Fifty years of storage innovation

Magnetic tape and beyond - Page 3

Tape Technology in IBM

Again and again IBM has demonstrated its leadership in the storage industry by inventing and improving function, service support and fault diagnosis. Throughout the 1950s and 1960s, IBM magnetic tape units offered successive improvements to data storage. By the 1970s, the world had begun moving beyond an industrial paradigm into an information age.

To improve the operation of tape and move some of its control function out of the central processing unit (CPU), some instructions were first moved to the tape drive. Approximately 1,000 hardware-assist instructions were embedded in the circuitry of the 3420 tape drive. This was the beginning of tape microcode, or embedded instructions, for controlling the tape.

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  IBM 3410 Magnetic Tape Subsystem
IBM 3420 Magnetic Tape Subsystem
The IBM 3410/3430 drives introduced in the early l970s increased that function considerably and also debuted false-symptom codes for real-time diagnosis of problems and failures, a function currently taken for granted on all storage devices.

Devices for processing and storing information became increasingly specialized and sophisticated, off-loading tasks to peripherals instead of relying on the CPU. These devices continued to add function and hardware capability so rapidly that within a few generations, what was once considered a mainframe now resided in a peripheral device. Personal computers more powerful than the IBM 701 of 1952 would soon be readily available to the average consumer. The computerization of daily transactions contributed to the explosion of data needing to be stored. Customer expectations for storage grew to encompass better reliability and performance as well as the ability to accommodate additional operating systems and applications. Enter automation.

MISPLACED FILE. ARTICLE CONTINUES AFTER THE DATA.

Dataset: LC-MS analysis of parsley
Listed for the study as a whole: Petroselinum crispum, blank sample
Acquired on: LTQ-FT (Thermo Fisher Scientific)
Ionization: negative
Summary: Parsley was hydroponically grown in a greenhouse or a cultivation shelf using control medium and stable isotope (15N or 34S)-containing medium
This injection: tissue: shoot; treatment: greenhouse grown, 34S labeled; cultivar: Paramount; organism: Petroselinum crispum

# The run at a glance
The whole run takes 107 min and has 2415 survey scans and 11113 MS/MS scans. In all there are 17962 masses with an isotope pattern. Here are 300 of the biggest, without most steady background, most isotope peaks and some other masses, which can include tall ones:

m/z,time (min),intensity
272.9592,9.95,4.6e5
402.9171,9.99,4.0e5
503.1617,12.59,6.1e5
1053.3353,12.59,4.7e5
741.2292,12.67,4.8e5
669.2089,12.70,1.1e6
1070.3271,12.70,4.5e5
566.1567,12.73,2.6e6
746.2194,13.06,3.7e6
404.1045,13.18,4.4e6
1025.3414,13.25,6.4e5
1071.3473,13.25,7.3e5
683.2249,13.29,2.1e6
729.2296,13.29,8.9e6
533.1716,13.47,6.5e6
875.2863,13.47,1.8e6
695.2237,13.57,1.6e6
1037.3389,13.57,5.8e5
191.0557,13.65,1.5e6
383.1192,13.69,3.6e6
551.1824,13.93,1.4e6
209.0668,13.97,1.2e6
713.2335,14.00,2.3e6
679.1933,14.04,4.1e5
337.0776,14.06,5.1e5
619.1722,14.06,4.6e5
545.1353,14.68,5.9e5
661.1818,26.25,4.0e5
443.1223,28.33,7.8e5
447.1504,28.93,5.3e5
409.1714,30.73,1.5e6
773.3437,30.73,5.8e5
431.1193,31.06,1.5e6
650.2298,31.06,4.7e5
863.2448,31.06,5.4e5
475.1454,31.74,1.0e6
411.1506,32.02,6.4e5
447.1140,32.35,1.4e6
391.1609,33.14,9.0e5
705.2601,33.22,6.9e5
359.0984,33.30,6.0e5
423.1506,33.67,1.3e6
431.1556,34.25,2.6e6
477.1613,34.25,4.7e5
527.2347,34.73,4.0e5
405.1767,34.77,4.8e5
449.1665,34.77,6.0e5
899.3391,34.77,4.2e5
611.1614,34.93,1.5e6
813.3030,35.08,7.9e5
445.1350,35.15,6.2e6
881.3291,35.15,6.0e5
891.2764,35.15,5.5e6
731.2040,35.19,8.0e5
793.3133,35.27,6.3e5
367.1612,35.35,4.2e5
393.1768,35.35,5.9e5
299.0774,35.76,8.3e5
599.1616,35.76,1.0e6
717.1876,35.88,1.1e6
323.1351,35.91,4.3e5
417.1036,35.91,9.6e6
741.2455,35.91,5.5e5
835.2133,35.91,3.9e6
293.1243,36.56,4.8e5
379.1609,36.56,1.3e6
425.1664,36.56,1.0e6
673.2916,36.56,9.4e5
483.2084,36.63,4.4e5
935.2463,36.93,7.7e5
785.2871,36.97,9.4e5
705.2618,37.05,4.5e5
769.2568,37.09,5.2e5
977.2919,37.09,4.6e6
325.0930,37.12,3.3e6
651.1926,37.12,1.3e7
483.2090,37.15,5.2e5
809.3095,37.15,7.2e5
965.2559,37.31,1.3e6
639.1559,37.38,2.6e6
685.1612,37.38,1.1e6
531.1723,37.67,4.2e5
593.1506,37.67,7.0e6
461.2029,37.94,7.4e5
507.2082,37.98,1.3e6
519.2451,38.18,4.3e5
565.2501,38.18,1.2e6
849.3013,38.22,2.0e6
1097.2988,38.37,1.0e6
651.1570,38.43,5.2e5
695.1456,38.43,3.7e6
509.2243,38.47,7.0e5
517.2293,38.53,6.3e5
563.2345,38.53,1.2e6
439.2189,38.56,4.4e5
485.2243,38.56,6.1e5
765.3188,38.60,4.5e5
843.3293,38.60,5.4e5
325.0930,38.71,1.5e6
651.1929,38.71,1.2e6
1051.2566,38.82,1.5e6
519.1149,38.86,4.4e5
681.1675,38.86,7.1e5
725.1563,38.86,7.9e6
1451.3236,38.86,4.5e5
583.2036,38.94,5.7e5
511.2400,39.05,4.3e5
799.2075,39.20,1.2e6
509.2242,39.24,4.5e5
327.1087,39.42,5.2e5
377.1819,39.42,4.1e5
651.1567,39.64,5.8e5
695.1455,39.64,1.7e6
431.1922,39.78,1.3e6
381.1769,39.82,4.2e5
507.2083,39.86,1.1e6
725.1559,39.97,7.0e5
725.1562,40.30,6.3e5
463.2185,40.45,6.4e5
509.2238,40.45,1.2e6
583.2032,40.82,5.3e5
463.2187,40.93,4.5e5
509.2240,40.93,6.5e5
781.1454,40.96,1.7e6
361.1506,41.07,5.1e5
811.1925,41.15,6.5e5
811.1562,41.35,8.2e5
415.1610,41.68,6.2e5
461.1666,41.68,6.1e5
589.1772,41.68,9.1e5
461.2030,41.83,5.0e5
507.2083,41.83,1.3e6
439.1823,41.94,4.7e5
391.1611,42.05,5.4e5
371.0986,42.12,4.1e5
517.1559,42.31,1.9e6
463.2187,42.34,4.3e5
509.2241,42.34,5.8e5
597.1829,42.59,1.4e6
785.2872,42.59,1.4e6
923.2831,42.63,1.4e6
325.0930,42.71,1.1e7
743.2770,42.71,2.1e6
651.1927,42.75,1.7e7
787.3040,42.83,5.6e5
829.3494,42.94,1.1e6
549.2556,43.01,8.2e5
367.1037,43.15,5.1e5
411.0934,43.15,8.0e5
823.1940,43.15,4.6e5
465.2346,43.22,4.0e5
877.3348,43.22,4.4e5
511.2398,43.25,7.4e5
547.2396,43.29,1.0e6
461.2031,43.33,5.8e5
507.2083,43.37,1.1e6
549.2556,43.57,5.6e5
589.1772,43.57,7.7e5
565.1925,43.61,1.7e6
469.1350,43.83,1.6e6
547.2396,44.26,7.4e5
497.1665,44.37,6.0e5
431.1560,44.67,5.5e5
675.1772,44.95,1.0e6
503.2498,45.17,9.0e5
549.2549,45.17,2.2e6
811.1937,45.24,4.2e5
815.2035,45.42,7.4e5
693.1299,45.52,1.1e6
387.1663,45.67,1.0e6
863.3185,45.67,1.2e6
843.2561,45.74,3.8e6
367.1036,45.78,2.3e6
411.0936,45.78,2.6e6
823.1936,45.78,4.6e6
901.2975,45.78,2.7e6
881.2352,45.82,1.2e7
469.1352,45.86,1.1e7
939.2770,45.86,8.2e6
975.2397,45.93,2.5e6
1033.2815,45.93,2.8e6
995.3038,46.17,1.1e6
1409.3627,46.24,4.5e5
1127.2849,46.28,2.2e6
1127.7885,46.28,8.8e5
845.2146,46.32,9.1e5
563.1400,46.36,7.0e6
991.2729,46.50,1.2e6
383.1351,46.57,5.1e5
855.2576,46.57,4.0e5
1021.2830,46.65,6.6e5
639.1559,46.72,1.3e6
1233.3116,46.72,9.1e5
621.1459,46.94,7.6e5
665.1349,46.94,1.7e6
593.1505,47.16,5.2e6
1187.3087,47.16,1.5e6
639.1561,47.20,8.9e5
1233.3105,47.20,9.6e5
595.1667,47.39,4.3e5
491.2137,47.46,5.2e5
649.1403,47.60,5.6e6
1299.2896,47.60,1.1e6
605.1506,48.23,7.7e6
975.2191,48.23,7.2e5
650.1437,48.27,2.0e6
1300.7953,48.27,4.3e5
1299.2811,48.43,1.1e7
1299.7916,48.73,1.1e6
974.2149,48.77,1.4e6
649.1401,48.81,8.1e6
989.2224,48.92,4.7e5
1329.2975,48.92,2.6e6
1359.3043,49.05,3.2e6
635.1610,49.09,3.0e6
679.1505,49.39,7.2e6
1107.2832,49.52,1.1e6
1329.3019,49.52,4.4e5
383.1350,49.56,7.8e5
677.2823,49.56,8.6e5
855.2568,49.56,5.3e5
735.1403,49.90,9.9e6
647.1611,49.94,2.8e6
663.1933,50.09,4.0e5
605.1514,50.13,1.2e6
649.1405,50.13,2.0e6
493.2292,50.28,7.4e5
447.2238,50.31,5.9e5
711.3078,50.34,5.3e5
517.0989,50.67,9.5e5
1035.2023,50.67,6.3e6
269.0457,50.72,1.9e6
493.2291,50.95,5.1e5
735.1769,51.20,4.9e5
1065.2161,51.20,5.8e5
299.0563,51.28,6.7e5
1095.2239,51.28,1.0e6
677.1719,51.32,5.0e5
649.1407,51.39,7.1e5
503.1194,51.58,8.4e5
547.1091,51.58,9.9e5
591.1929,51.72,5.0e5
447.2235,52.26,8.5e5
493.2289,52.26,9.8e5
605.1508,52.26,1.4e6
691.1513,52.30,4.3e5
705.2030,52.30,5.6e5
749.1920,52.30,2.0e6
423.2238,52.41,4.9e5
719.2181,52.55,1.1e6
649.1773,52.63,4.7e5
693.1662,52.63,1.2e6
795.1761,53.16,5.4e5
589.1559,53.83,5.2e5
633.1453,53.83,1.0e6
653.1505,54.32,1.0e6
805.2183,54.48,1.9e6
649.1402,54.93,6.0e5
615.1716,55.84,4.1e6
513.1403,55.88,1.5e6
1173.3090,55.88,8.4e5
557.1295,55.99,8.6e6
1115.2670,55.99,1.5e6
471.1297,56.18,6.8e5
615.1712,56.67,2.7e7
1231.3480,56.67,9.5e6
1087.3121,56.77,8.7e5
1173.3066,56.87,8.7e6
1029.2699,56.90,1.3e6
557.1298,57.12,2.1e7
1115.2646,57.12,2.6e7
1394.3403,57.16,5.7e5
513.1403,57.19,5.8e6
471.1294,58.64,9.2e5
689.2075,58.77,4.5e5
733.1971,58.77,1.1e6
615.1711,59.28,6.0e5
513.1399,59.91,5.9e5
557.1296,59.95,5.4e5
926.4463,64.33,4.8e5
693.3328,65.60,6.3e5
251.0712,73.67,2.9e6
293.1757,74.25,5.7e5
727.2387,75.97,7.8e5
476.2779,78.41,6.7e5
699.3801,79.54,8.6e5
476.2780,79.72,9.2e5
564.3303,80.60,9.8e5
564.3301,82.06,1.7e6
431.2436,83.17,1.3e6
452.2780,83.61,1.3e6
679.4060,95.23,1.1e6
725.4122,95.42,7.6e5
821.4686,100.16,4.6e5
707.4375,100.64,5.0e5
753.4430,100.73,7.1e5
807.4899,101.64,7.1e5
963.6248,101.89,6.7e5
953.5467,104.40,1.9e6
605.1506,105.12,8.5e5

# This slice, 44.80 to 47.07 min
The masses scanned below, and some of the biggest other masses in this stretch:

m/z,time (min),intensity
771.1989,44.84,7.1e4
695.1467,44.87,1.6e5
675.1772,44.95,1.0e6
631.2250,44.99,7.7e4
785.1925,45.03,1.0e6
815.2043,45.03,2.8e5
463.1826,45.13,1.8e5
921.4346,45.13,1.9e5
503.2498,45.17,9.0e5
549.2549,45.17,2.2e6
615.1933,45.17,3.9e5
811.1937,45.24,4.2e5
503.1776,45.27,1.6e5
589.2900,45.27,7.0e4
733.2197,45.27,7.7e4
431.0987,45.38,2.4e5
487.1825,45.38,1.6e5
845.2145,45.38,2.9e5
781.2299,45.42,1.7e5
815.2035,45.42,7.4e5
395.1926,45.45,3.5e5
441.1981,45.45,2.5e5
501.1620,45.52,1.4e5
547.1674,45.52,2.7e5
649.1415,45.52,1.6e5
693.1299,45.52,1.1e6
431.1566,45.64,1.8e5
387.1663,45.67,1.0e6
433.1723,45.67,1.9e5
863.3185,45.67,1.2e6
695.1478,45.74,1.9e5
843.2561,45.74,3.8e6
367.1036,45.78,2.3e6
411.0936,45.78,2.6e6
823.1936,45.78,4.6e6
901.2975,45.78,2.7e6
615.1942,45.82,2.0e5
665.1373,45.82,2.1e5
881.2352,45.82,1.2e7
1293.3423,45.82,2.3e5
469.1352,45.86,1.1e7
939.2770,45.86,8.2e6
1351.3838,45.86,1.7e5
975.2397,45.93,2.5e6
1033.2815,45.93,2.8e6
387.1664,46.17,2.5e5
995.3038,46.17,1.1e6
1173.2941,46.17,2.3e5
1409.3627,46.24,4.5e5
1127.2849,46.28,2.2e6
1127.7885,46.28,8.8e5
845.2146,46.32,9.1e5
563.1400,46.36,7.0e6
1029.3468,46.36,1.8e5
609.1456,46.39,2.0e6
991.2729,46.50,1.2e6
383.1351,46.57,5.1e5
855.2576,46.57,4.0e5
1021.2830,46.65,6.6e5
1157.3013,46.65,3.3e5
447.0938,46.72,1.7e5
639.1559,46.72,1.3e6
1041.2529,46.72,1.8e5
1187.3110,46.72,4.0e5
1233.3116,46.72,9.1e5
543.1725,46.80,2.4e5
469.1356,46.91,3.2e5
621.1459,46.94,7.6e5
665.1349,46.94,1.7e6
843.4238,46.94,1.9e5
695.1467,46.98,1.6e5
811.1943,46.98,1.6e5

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  IBM 3850 Mass Storage System
IBM 3850 Mass Storage System
IBM produced the first automated tape storage device for information in 1974 -- the 3850 Mass Storage System (MSS). Lessons learned from the MSS led to a new architecture and the first cache-control device, the IBM 3380 Model 11/13, conceived and developed in Tucson, Arizona, in 1984. (IBM Tucson had opened in 1978 as a development site specifically for tape, tape heads, tape drives, cards, operational software and microcode.) The 3380, a cache controller for disks, created the foundation for improved storage controllers, which eventually led to the Virtual Tape Server (VTS) and the optimization of both disk and tape storage.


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IBM 3420 Magnetic Tape Subsystem

IBM 3420 Magnetic Tape Subsystem

IBM 3850 Mass Storage System

IBM 3850 Mass Storage System